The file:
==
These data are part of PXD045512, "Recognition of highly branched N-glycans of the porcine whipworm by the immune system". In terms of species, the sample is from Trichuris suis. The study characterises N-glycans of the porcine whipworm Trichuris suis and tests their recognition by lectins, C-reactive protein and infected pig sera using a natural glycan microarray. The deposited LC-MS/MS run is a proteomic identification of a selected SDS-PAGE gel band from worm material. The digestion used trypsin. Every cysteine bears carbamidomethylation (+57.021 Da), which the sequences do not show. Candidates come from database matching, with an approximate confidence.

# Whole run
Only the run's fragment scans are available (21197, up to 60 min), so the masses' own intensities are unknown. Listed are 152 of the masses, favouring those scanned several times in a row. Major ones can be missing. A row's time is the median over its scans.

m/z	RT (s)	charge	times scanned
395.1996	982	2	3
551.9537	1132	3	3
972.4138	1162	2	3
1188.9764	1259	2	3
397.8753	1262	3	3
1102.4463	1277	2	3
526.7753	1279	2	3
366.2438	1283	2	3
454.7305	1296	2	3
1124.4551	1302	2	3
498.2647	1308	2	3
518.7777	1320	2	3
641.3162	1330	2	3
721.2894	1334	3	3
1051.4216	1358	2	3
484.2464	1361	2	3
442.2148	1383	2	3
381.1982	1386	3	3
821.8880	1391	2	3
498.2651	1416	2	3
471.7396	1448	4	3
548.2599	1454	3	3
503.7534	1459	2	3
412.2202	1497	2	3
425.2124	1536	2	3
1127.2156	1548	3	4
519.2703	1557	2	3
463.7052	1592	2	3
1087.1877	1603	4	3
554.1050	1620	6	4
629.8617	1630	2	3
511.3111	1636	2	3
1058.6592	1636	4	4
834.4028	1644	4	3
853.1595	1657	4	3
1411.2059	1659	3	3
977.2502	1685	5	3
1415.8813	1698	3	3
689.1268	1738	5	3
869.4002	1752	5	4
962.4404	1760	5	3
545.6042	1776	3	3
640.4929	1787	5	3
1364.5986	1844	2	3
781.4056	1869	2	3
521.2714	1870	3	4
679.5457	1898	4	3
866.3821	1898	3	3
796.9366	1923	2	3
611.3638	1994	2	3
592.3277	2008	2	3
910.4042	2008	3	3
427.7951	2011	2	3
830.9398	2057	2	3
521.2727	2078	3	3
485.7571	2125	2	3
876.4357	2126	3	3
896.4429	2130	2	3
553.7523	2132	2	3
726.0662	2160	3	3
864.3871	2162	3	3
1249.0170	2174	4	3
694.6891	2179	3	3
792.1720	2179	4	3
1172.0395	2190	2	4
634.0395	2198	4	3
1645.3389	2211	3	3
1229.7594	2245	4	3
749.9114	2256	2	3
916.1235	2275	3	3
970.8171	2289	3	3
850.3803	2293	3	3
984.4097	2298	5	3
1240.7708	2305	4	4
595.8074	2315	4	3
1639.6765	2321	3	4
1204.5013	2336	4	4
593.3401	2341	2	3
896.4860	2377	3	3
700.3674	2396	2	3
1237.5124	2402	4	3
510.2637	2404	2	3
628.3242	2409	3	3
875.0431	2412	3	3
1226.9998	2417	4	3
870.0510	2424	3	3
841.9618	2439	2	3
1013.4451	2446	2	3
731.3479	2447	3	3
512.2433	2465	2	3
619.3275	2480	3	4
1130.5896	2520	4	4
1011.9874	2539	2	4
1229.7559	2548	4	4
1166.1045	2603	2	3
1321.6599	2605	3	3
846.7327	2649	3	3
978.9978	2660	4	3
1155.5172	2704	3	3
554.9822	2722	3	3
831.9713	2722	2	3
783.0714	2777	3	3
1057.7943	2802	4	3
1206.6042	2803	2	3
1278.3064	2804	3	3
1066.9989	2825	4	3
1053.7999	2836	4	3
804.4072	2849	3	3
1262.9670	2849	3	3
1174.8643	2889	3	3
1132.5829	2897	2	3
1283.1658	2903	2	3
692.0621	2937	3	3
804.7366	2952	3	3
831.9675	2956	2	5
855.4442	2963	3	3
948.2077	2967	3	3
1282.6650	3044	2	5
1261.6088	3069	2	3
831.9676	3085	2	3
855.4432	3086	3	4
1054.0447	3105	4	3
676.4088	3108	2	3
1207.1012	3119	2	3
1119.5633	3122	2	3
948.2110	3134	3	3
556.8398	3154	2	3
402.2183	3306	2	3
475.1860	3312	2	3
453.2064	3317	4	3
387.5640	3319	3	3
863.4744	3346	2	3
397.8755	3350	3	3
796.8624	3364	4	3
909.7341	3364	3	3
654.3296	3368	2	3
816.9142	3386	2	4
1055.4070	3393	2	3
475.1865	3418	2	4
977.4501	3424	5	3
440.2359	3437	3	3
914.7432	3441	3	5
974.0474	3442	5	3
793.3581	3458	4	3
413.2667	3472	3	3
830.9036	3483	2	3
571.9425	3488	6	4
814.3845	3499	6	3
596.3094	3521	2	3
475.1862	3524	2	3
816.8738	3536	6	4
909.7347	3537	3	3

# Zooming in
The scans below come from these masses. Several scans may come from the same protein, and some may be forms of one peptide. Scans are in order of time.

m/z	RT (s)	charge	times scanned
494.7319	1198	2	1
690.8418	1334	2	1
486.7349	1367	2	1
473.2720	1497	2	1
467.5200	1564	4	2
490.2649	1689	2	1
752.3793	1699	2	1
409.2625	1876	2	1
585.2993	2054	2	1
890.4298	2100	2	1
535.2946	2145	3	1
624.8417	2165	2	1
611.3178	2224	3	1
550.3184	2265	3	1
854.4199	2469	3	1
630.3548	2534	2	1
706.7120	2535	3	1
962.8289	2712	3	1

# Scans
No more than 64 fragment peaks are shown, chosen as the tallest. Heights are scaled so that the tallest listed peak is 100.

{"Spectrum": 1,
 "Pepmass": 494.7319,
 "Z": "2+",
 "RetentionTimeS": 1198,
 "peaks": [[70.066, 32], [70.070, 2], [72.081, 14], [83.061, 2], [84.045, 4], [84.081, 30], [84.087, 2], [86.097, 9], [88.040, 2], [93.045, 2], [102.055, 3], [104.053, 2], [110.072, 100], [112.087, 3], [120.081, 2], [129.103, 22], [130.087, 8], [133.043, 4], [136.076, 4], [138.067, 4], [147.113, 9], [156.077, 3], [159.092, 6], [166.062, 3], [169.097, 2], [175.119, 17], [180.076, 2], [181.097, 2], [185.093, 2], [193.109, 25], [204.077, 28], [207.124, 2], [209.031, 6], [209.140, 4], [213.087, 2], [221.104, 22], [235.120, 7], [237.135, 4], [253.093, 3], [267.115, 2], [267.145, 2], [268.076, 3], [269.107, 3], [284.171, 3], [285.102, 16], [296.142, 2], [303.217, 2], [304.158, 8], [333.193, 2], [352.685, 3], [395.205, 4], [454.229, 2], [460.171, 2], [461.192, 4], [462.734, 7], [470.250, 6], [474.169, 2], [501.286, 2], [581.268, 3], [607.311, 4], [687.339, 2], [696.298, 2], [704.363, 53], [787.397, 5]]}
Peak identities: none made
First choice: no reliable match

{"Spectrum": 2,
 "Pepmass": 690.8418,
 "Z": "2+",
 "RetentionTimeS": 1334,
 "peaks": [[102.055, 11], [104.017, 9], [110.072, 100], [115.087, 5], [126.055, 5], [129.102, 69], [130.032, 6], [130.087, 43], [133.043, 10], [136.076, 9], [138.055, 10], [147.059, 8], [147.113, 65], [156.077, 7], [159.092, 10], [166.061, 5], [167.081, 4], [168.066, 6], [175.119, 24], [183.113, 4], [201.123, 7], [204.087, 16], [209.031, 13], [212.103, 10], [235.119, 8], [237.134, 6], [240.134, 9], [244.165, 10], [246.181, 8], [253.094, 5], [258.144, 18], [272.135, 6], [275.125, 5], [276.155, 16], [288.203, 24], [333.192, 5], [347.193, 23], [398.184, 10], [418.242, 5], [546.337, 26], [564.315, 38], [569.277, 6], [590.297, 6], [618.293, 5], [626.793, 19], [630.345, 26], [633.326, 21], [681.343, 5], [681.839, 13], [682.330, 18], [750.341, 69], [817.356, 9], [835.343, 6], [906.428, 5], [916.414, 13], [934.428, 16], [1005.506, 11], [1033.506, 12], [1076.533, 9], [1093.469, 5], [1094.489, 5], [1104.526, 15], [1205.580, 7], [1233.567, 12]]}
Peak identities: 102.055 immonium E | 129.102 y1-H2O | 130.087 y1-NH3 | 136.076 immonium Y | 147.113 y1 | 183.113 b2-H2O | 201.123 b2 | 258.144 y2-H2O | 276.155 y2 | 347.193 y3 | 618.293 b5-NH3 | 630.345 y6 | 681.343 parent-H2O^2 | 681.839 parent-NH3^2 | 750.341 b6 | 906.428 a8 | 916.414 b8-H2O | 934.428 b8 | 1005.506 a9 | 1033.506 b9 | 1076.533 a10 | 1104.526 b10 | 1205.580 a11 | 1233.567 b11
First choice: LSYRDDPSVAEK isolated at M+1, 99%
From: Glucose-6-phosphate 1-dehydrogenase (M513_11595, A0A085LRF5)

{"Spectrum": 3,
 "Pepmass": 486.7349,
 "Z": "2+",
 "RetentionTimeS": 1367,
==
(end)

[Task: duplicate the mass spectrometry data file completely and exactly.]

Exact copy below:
These data are part of PXD045512, "Recognition of highly branched N-glycans of the porcine whipworm by the immune system". In terms of species, the sample is from Trichuris suis. The study characterises N-glycans of the porcine whipworm Trichuris suis and tests their recognition by lectins, C-reactive protein and infected pig sera using a natural glycan microarray. The deposited LC-MS/MS run is a proteomic identification of a selected SDS-PAGE gel band from worm material. The digestion used trypsin. Every cysteine bears carbamidomethylation (+57.021 Da), which the sequences do not show. Candidates come from database matching, with an approximate confidence.

# Whole run
Only the run's fragment scans are available (21197, up to 60 min), so the masses' own intensities are unknown. Listed are 152 of the masses, favouring those scanned several times in a row. Major ones can be missing. A row's time is the median over its scans.

m/z	RT (s)	charge	times scanned
395.1996	982	2	3
551.9537	1132	3	3
972.4138	1162	2	3
1188.9764	1259	2	3
397.8753	1262	3	3
1102.4463	1277	2	3
526.7753	1279	2	3
366.2438	1283	2	3
454.7305	1296	2	3
1124.4551	1302	2	3
498.2647	1308	2	3
518.7777	1320	2	3
641.3162	1330	2	3
721.2894	1334	3	3
1051.4216	1358	2	3
484.2464	1361	2	3
442.2148	1383	2	3
381.1982	1386	3	3
821.8880	1391	2	3
498.2651	1416	2	3
471.7396	1448	4	3
548.2599	1454	3	3
503.7534	1459	2	3
412.2202	1497	2	3
425.2124	1536	2	3
1127.2156	1548	3	4
519.2703	1557	2	3
463.7052	1592	2	3
1087.1877	1603	4	3
554.1050	1620	6	4
629.8617	1630	2	3
511.3111	1636	2	3
1058.6592	1636	4	4
834.4028	1644	4	3
853.1595	1657	4	3
1411.2059	1659	3	3
977.2502	1685	5	3
1415.8813	1698	3	3
689.1268	1738	5	3
869.4002	1752	5	4
962.4404	1760	5	3
545.6042	1776	3	3
640.4929	1787	5	3
1364.5986	1844	2	3
781.4056	1869	2	3
521.2714	1870	3	4
679.5457	1898	4	3
866.3821	1898	3	3
796.9366	1923	2	3
611.3638	1994	2	3
592.3277	2008	2	3
910.4042	2008	3	3
427.7951	2011	2	3
830.9398	2057	2	3
521.2727	2078	3	3
485.7571	2125	2	3
876.4357	2126	3	3
896.4429	2130	2	3
553.7523	2132	2	3
726.0662	2160	3	3
864.3871	2162	3	3
1249.0170	2174	4	3
694.6891	2179	3	3
792.1720	2179	4	3
1172.0395	2190	2	4
634.0395	2198	4	3
1645.3389	2211	3	3
1229.7594	2245	4	3
749.9114	2256	2	3
916.1235	2275	3	3
970.8171	2289	3	3
850.3803	2293	3	3
984.4097	2298	5	3
1240.7708	2305	4	4
595.8074	2315	4	3
1639.6765	2321	3	4
1204.5013	2336	4	4
593.3401	2341	2	3
896.4860	2377	3	3
700.3674	2396	2	3
1237.5124	2402	4	3
510.2637	2404	2	3
628.3242	2409	3	3
875.0431	2412	3	3
1226.9998	2417	4	3
870.0510	2424	3	3
841.9618	2439	2	3
1013.4451	2446	2	3
731.3479	2447	3	3
512.2433	2465	2	3
619.3275	2480	3	4
1130.5896	2520	4	4
1011.9874	2539	2	4
1229.7559	2548	4	4
1166.1045	2603	2	3
1321.6599	2605	3	3
846.7327	2649	3	3
978.9978	2660	4	3
1155.5172	2704	3	3
554.9822	2722	3	3
831.9713	2722	2	3
783.0714	2777	3	3
1057.7943	2802	4	3
1206.6042	2803	2	3
1278.3064	2804	3	3
1066.9989	2825	4	3
1053.7999	2836	4	3
804.4072	2849	3	3
1262.9670	2849	3	3
1174.8643	2889	3	3
1132.5829	2897	2	3
1283.1658	2903	2	3
692.0621	2937	3	3
804.7366	2952	3	3
831.9675	2956	2	5
855.4442	2963	3	3
948.2077	2967	3	3
1282.6650	3044	2	5
1261.6088	3069	2	3
831.9676	3085	2	3
855.4432	3086	3	4
1054.0447	3105	4	3
676.4088	3108	2	3
1207.1012	3119	2	3
1119.5633	3122	2	3
948.2110	3134	3	3
556.8398	3154	2	3
402.2183	3306	2	3
475.1860	3312	2	3
453.2064	3317	4	3
387.5640	3319	3	3
863.4744	3346	2	3
397.8755	3350	3	3
796.8624	3364	4	3
909.7341	3364	3	3
654.3296	3368	2	3
816.9142	3386	2	4
1055.4070	3393	2	3
475.1865	3418	2	4
977.4501	3424	5	3
440.2359	3437	3	3
914.7432	3441	3	5
974.0474	3442	5	3
793.3581	3458	4	3
413.2667	3472	3	3
830.9036	3483	2	3
571.9425	3488	6	4
814.3845	3499	6	3
596.3094	3521	2	3
475.1862	3524	2	3
816.8738	3536	6	4
909.7347	3537	3	3

# Zooming in
The scans below come from these masses. Several scans may come from the same protein, and some may be forms of one peptide. Scans are in order of time.

m/z	RT (s)	charge	times scanned
494.7319	1198	2	1
690.8418	1334	2	1
486.7349	1367	2	1
473.2720	1497	2	1
467.5200	1564	4	2
490.2649	1689	2	1
752.3793	1699	2	1
409.2625	1876	2	1
585.2993	2054	2	1
890.4298	2100	2	1
535.2946	2145	3	1
624.8417	2165	2	1
611.3178	2224	3	1
550.3184	2265	3	1
854.4199	2469	3	1
630.3548	2534	2	1
706.7120	2535	3	1
962.8289	2712	3	1

# Scans
No more than 64 fragment peaks are shown, chosen as the tallest. Heights are scaled so that the tallest listed peak is 100.

{"Spectrum": 1,
 "Pepmass": 494.7319,
 "Z": "2+",
 "RetentionTimeS": 1198,
 "peaks": [[70.066, 32], [70.070, 2], [72.081, 14], [83.061, 2], [84.045, 4], [84.081, 30], [84.087, 2], [86.097, 9], [88.040, 2], [93.045, 2], [102.055, 3], [104.053, 2], [110.072, 100], [112.087, 3], [120.081, 2], [129.103, 22], [130.087, 8], [133.043, 4], [136.076, 4], [138.067, 4], [147.113, 9], [156.077, 3], [159.092, 6], [166.062, 3], [169.097, 2], [175.119, 17], [180.076, 2], [181.097, 2], [185.093, 2], [193.109, 25], [204.077, 28], [207.124, 2], [209.031, 6], [209.140, 4], [213.087, 2], [221.104, 22], [235.120, 7], [237.135, 4], [253.093, 3], [267.115, 2], [267.145, 2], [268.076, 3], [269.107, 3], [284.171, 3], [285.102, 16], [296.142, 2], [303.217, 2], [304.158, 8], [333.193, 2], [352.685, 3], [395.205, 4], [454.229, 2], [460.171, 2], [461.192, 4], [462.734, 7], [470.250, 6], [474.169, 2], [501.286, 2], [581.268, 3], [607.311, 4], [687.339, 2], [696.298, 2], [704.363, 53], [787.397, 5]]}
Peak identities: none made
First choice: no reliable match

{"Spectrum": 2,
 "Pepmass": 690.8418,
 "Z": "2+",
 "RetentionTimeS": 1334,
 "peaks": [[102.055, 11], [104.017, 9], [110.072, 100], [115.087, 5], [126.055, 5], [129.102, 69], [130.032, 6], [130.087, 43], [133.043, 10], [136.076, 9], [138.055, 10], [147.059, 8], [147.113, 65], [156.077, 7], [159.092, 10], [166.061, 5], [167.081, 4], [168.066, 6], [175.119, 24], [183.113, 4], [201.123, 7], [204.087, 16], [209.031, 13], [212.103, 10], [235.119, 8], [237.134, 6], [240.134, 9], [244.165, 10], [246.181, 8], [253.094, 5], [258.144, 18], [272.135, 6], [275.125, 5], [276.155, 16], [288.203, 24], [333.192, 5], [347.193, 23], [398.184, 10], [418.242, 5], [546.337, 26], [564.315, 38], [569.277, 6], [590.297, 6], [618.293, 5], [626.793, 19], [630.345, 26], [633.326, 21], [681.343, 5], [681.839, 13], [682.330, 18], [750.341, 69], [817.356, 9], [835.343, 6], [906.428, 5], [916.414, 13], [934.428, 16], [1005.506, 11], [1033.506, 12], [1076.533, 9], [1093.469, 5], [1094.489, 5], [1104.526, 15], [1205.580, 7], [1233.567, 12]]}
Peak identities: 102.055 immonium E | 129.102 y1-H2O | 130.087 y1-NH3 | 136.076 immonium Y | 147.113 y1 | 183.113 b2-H2O | 201.123 b2 | 258.144 y2-H2O | 276.155 y2 | 347.193 y3 | 618.293 b5-NH3 | 630.345 y6 | 681.343 parent-H2O^2 | 681.839 parent-NH3^2 | 750.341 b6 | 906.428 a8 | 916.414 b8-H2O | 934.428 b8 | 1005.506 a9 | 1033.506 b9 | 1076.533 a10 | 1104.526 b10 | 1205.580 a11 | 1233.567 b11
First choice: LSYRDDPSVAEK isolated at M+1, 99%
From: Glucose-6-phosphate 1-dehydrogenase (M513_11595, A0A085LRF5)

{"Spectrum": 3,
 "Pepmass": 486.7349,
 "Z": "2+",
 "RetentionTimeS": 1367,